“Teaching, the handing on of knowledge, was something that from very early on inspired me and writing as well,” says Joseph Ratzinger. The meeting with Cardinal Joseph Frings in 1961 is decisive for his path in life. Joseph Ratzinger becomes the cardinal’s adviser, accompanies him to the Second Vatican Council (1962–1965) and is appointed official council theologian.

The academic career of Joseph Ratzinger begins with his Promotion, a postdoctorate, under Professor Gottlieb Söhnen in July 1953. The dissertation theme is The People and the House of God in Augustine's Doctrine of the Church and is awarded the highest mark. From 1953 on Joseph Ratzinger concentrates on the thesis for his Habilitation, postdoctoral lecturer qualification, which at the first attempt is not accepted. Against the objections of the professor of dogmatic theology, Michael Schmaus, who sees dangerous modernist tendencies in the work, Ratzinger qualifies in 1957 in fundamental theology with the subject The Theology of History in St Bonaventura. In 1958 the 31-year-old is appointed professor of dogma and fundamental theology at the Philosophical and Theological College in Freising. In 1959 Joseph Ratzinger is called to take the chair of fundamental theology at Bonn. In his opening lecture he focuses on the question of the relationship between faith and reason – a theme that will stay with him. In 1963 he is called to the department of dogmatic theology and the history of dogma at the University of Münster In 1966 on the recommendation of Hans Küng, Ratzinger is appointed to the chair for Catholic dogmatic theology at the Catholic theological faculty at the University of Tübingen. Directly affected by the student protests of ’68 he accepts as a consequence of the strain, the call to the University of Regensburg in 1969. There he teaches dogmatic theology and the history of dogma until 1977 when he is appointed Archbishop of Munich and Freising. After his election to Pope in 2005 he continues to be an honorary professor at Regensburg.

On 25th January 1959 Pope John XXIII announces his intention to call an ecumenical council of the Church. The aims were to be the renewal of the Church, greater clarity in thinking and strengthening the bonds of unity. A cycle of lectures was organised in Genoa as preparation for the council at which also Cardinal Joseph Frings was to talk. The Archbishop of Cologne however does not feel capable of fundamentally discussing the theme assigned to him The Council and Modern Thought, and turns to the mere 34-year-old theologian Ratzinger. In his memoirs Frings recounts: “I met Professor Joseph Ratzinger at a Gürzenich concert… I asked him if he would like to help me prepare for this theme and the topic seemed to appeal to him. He soon provided me with an outline which I found so good that I needed only to make one correction.” Cardinal Frings, summoned to an audience with Pope John XXIII because of the speech in Genoa, discovered that contrary to his expectations, the Pope was delighted with the ‘wonderful speech’: “Dear Cardinale, you said everything I have been thinking and wanting to say but could not say myself.” When it was mentioned that the lecture was not in fact from him but from Professor Ratzinger, the Pope answered that he as well has to have texts written for him. It is all a question of finding the right adviser. The audience with Pope John XXIII encouraged Cardinal Frings to bring in Joseph Ratzinger as theological adviser for the coming work in the central commission on the dogmatic texts.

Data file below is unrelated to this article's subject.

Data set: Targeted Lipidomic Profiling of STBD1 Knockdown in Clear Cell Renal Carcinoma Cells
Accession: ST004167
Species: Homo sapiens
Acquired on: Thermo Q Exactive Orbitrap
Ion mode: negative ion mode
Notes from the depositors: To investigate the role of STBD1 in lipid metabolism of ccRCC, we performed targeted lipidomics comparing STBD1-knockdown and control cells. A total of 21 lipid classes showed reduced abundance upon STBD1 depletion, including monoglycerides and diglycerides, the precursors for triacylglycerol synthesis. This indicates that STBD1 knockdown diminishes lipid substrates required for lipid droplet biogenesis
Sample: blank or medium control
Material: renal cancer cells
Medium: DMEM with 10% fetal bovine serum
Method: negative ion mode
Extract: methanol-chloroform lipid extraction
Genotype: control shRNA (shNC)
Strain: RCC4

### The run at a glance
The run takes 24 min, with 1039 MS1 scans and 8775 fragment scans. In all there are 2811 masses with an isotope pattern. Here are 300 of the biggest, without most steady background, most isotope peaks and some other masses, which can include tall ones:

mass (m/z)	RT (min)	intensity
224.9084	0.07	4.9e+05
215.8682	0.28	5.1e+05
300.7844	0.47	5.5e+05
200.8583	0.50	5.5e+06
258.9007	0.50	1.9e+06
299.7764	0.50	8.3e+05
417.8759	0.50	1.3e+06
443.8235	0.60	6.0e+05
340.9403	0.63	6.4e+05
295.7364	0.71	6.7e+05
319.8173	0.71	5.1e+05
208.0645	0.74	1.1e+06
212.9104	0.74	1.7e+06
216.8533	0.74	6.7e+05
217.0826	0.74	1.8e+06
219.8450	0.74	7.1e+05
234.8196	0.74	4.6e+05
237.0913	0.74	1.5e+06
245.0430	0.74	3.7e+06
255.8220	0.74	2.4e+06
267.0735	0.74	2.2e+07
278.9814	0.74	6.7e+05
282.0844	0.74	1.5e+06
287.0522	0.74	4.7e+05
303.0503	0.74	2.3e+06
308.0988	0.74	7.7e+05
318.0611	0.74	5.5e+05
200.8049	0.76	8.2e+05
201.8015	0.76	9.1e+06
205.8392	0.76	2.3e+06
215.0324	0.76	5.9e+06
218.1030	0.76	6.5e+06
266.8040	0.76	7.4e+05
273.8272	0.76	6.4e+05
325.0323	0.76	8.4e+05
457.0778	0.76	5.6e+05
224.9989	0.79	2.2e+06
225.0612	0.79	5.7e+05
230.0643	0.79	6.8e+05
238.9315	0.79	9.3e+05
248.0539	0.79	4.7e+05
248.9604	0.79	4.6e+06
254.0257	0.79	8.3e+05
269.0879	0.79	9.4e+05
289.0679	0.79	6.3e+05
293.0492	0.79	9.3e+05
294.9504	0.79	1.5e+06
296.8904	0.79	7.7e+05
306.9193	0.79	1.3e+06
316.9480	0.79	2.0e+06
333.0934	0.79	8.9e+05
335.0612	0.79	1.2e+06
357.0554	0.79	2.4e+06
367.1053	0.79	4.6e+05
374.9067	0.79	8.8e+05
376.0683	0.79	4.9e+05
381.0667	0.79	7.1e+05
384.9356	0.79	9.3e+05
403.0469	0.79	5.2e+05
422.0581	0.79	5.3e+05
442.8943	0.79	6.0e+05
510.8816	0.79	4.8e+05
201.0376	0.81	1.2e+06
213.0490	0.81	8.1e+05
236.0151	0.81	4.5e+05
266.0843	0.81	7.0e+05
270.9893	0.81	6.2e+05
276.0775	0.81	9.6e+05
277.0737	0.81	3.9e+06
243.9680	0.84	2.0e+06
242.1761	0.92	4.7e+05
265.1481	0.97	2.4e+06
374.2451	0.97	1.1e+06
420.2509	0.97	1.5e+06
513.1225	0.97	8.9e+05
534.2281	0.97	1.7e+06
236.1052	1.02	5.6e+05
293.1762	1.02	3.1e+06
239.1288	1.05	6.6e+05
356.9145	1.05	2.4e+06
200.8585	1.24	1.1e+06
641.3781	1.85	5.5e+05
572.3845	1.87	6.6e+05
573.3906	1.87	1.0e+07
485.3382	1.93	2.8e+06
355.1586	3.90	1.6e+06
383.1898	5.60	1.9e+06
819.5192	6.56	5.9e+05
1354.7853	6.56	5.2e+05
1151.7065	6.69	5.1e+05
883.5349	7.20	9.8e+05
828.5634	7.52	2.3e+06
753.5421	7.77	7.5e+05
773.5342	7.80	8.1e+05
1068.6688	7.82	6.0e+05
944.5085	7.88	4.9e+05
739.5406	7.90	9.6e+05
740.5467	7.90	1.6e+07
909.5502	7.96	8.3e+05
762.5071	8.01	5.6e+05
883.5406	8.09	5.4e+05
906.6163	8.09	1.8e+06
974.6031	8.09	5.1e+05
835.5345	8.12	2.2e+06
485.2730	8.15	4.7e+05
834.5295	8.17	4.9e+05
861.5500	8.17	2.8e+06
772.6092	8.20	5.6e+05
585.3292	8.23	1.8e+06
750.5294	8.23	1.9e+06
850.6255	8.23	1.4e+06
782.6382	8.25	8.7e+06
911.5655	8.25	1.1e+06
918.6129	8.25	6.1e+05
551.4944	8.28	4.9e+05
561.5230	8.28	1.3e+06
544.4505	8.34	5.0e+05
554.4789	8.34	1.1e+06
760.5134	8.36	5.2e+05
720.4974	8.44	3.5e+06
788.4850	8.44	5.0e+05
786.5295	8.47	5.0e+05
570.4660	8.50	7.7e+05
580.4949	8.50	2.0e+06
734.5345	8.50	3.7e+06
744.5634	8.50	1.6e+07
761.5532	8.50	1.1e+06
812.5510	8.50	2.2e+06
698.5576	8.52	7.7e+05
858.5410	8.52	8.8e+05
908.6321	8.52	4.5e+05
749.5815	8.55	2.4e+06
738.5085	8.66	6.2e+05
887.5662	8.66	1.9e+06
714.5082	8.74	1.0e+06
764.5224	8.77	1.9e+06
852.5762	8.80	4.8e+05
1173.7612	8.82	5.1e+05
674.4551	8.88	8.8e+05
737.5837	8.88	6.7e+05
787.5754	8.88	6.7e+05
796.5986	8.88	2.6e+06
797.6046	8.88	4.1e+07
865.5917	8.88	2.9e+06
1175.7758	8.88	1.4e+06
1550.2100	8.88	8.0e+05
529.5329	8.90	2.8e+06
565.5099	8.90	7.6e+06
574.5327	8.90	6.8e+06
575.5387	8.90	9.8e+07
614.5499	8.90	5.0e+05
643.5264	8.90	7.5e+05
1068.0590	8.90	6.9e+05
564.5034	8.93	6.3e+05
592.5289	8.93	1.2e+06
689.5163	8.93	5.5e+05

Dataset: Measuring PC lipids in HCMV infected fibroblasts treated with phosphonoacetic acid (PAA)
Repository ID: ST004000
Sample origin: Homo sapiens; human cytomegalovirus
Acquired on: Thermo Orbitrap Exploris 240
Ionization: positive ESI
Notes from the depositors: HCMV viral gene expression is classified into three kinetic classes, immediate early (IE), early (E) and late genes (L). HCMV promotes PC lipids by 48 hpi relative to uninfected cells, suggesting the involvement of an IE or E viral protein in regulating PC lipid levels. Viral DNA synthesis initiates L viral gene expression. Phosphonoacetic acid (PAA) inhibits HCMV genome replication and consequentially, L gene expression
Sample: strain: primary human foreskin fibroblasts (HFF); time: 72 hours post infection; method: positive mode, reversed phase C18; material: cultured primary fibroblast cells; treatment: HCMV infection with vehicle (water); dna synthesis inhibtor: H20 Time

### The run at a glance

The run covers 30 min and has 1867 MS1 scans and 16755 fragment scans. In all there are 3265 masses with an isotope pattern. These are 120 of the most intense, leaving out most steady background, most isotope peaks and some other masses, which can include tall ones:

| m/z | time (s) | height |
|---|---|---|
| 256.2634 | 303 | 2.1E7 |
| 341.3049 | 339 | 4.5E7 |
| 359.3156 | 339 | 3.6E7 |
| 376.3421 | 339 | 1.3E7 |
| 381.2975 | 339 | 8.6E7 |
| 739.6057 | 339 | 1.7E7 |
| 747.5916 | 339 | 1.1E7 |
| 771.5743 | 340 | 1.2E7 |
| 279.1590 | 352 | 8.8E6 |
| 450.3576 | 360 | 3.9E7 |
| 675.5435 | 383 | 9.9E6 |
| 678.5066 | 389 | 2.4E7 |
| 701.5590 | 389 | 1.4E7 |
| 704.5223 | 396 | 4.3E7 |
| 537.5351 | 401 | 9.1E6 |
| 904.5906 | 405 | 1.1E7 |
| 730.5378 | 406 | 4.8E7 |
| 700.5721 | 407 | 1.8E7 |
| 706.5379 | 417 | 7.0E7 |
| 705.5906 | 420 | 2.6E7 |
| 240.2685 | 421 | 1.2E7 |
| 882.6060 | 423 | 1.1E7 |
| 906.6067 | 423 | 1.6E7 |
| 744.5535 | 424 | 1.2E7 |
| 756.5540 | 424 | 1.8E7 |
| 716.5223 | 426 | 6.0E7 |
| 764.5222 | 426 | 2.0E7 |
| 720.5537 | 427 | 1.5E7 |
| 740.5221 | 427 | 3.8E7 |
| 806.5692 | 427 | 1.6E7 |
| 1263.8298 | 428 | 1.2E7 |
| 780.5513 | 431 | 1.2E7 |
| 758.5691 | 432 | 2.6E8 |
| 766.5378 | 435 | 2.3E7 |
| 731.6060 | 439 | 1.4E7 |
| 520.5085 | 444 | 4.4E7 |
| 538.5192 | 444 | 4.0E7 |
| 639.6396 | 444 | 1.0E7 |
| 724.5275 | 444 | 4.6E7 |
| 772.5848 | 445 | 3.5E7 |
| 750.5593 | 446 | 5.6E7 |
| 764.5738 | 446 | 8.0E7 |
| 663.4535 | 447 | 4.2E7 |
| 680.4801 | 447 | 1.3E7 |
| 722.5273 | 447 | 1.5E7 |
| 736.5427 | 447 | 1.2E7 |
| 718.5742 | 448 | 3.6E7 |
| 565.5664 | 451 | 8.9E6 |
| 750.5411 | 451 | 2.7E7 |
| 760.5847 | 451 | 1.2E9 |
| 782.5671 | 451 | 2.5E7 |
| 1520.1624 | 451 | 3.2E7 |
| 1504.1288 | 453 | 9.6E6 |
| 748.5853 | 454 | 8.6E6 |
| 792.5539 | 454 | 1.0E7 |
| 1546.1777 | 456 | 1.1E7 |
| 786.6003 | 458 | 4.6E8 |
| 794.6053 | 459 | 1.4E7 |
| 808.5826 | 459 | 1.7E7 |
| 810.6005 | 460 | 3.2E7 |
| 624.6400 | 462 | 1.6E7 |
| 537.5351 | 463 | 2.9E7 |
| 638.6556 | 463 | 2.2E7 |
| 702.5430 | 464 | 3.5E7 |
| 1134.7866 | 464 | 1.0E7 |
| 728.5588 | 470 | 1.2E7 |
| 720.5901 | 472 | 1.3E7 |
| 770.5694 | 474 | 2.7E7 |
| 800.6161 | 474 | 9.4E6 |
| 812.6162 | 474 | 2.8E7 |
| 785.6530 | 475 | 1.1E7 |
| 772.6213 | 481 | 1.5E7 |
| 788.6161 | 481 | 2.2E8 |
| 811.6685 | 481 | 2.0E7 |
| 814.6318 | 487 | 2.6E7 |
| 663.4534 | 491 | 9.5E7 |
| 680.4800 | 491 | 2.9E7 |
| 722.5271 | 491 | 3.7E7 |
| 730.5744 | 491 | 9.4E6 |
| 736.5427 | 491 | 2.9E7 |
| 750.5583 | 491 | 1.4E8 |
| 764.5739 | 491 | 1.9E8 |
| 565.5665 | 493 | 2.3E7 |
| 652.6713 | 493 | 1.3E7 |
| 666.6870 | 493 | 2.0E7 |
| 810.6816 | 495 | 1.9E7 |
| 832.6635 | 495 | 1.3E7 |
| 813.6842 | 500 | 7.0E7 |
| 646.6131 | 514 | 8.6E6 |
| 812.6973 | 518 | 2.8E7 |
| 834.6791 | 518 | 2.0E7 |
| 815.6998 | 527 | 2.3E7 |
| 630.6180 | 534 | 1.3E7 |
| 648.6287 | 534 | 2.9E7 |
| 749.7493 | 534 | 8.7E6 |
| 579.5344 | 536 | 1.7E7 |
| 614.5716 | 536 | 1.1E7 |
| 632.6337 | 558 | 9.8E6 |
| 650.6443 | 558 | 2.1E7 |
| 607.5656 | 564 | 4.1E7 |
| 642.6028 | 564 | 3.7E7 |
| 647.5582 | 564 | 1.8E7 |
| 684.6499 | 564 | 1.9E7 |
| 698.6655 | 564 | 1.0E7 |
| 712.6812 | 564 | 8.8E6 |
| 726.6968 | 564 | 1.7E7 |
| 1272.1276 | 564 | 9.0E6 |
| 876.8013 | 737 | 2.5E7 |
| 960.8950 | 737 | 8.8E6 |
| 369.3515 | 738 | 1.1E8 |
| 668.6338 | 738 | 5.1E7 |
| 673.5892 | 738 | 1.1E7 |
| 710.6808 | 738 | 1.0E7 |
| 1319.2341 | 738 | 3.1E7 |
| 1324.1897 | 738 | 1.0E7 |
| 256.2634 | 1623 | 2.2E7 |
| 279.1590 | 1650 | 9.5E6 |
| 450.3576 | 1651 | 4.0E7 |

After the announcement of the Second Vatican Council by Pope John XXIII, a sense of movement and hope arises. Cardinal Joseph Frings belongs to the ten-man central commission. He regularly receives from the papal commission preparing for the council the so-called schemata – drafts in Latin - which would later be presented for consultation and approval. Cardinal Frings regularly forwards these drafts on to Joseph Ratzinger with the request for criticism and proposals for improvement. Ratzinger has much to criticise and amend. He considers scholastic theology with its inflexible and narrow forms no longer a suitable instrument for the new language and openness needed to face up to the present. He painstakingly works through the council schemata adding his handwritten comments. “The time for the Council has come,” writes Joseph Ratzinger. Cardinal Frings takes Ratzinger with him as his theological adviser to Rome.

The Second Vatican Council was opened on 11th October 1962. The 2498 council fathers enter St Peter’s in a long procession. Joseph Ratzinger experiences with enthusiasm the first session of the council which lasts from 13th October to 8th December 1962. Looking back he has said that he as well was influenced by the Pope’s optimism. Towards the end of the first session Joseph Ratzinger is appointed at the recommendation of Cardinal Frings as an official council theologian (peritus). He meets bishops from every continent and according to his own statement feels in a special way the breath of history and the World Church.
He works together with the major council theologians: Yves Congar, Henri de Lubac, Jean Daniélou, Gérard Philips and Karl Rahner. Pope John XXIII dies during the council. Cardinal Montini as his successor Paul VI becomes the actual council pope. Ratzinger’s initial enthusiasm for the council gives way to increasing disillusionment, sometimes he even has the impression “that nothing in the Church is permanent any more, that everything is open to revision.” But Ratzinger remains deeply convinced that the texts of the council stand completely in the continuity of faith. Honest and thorough exegesis “will also truly open up a path with a great future before it.”
The council ends on 8th December 1965 after four sessions.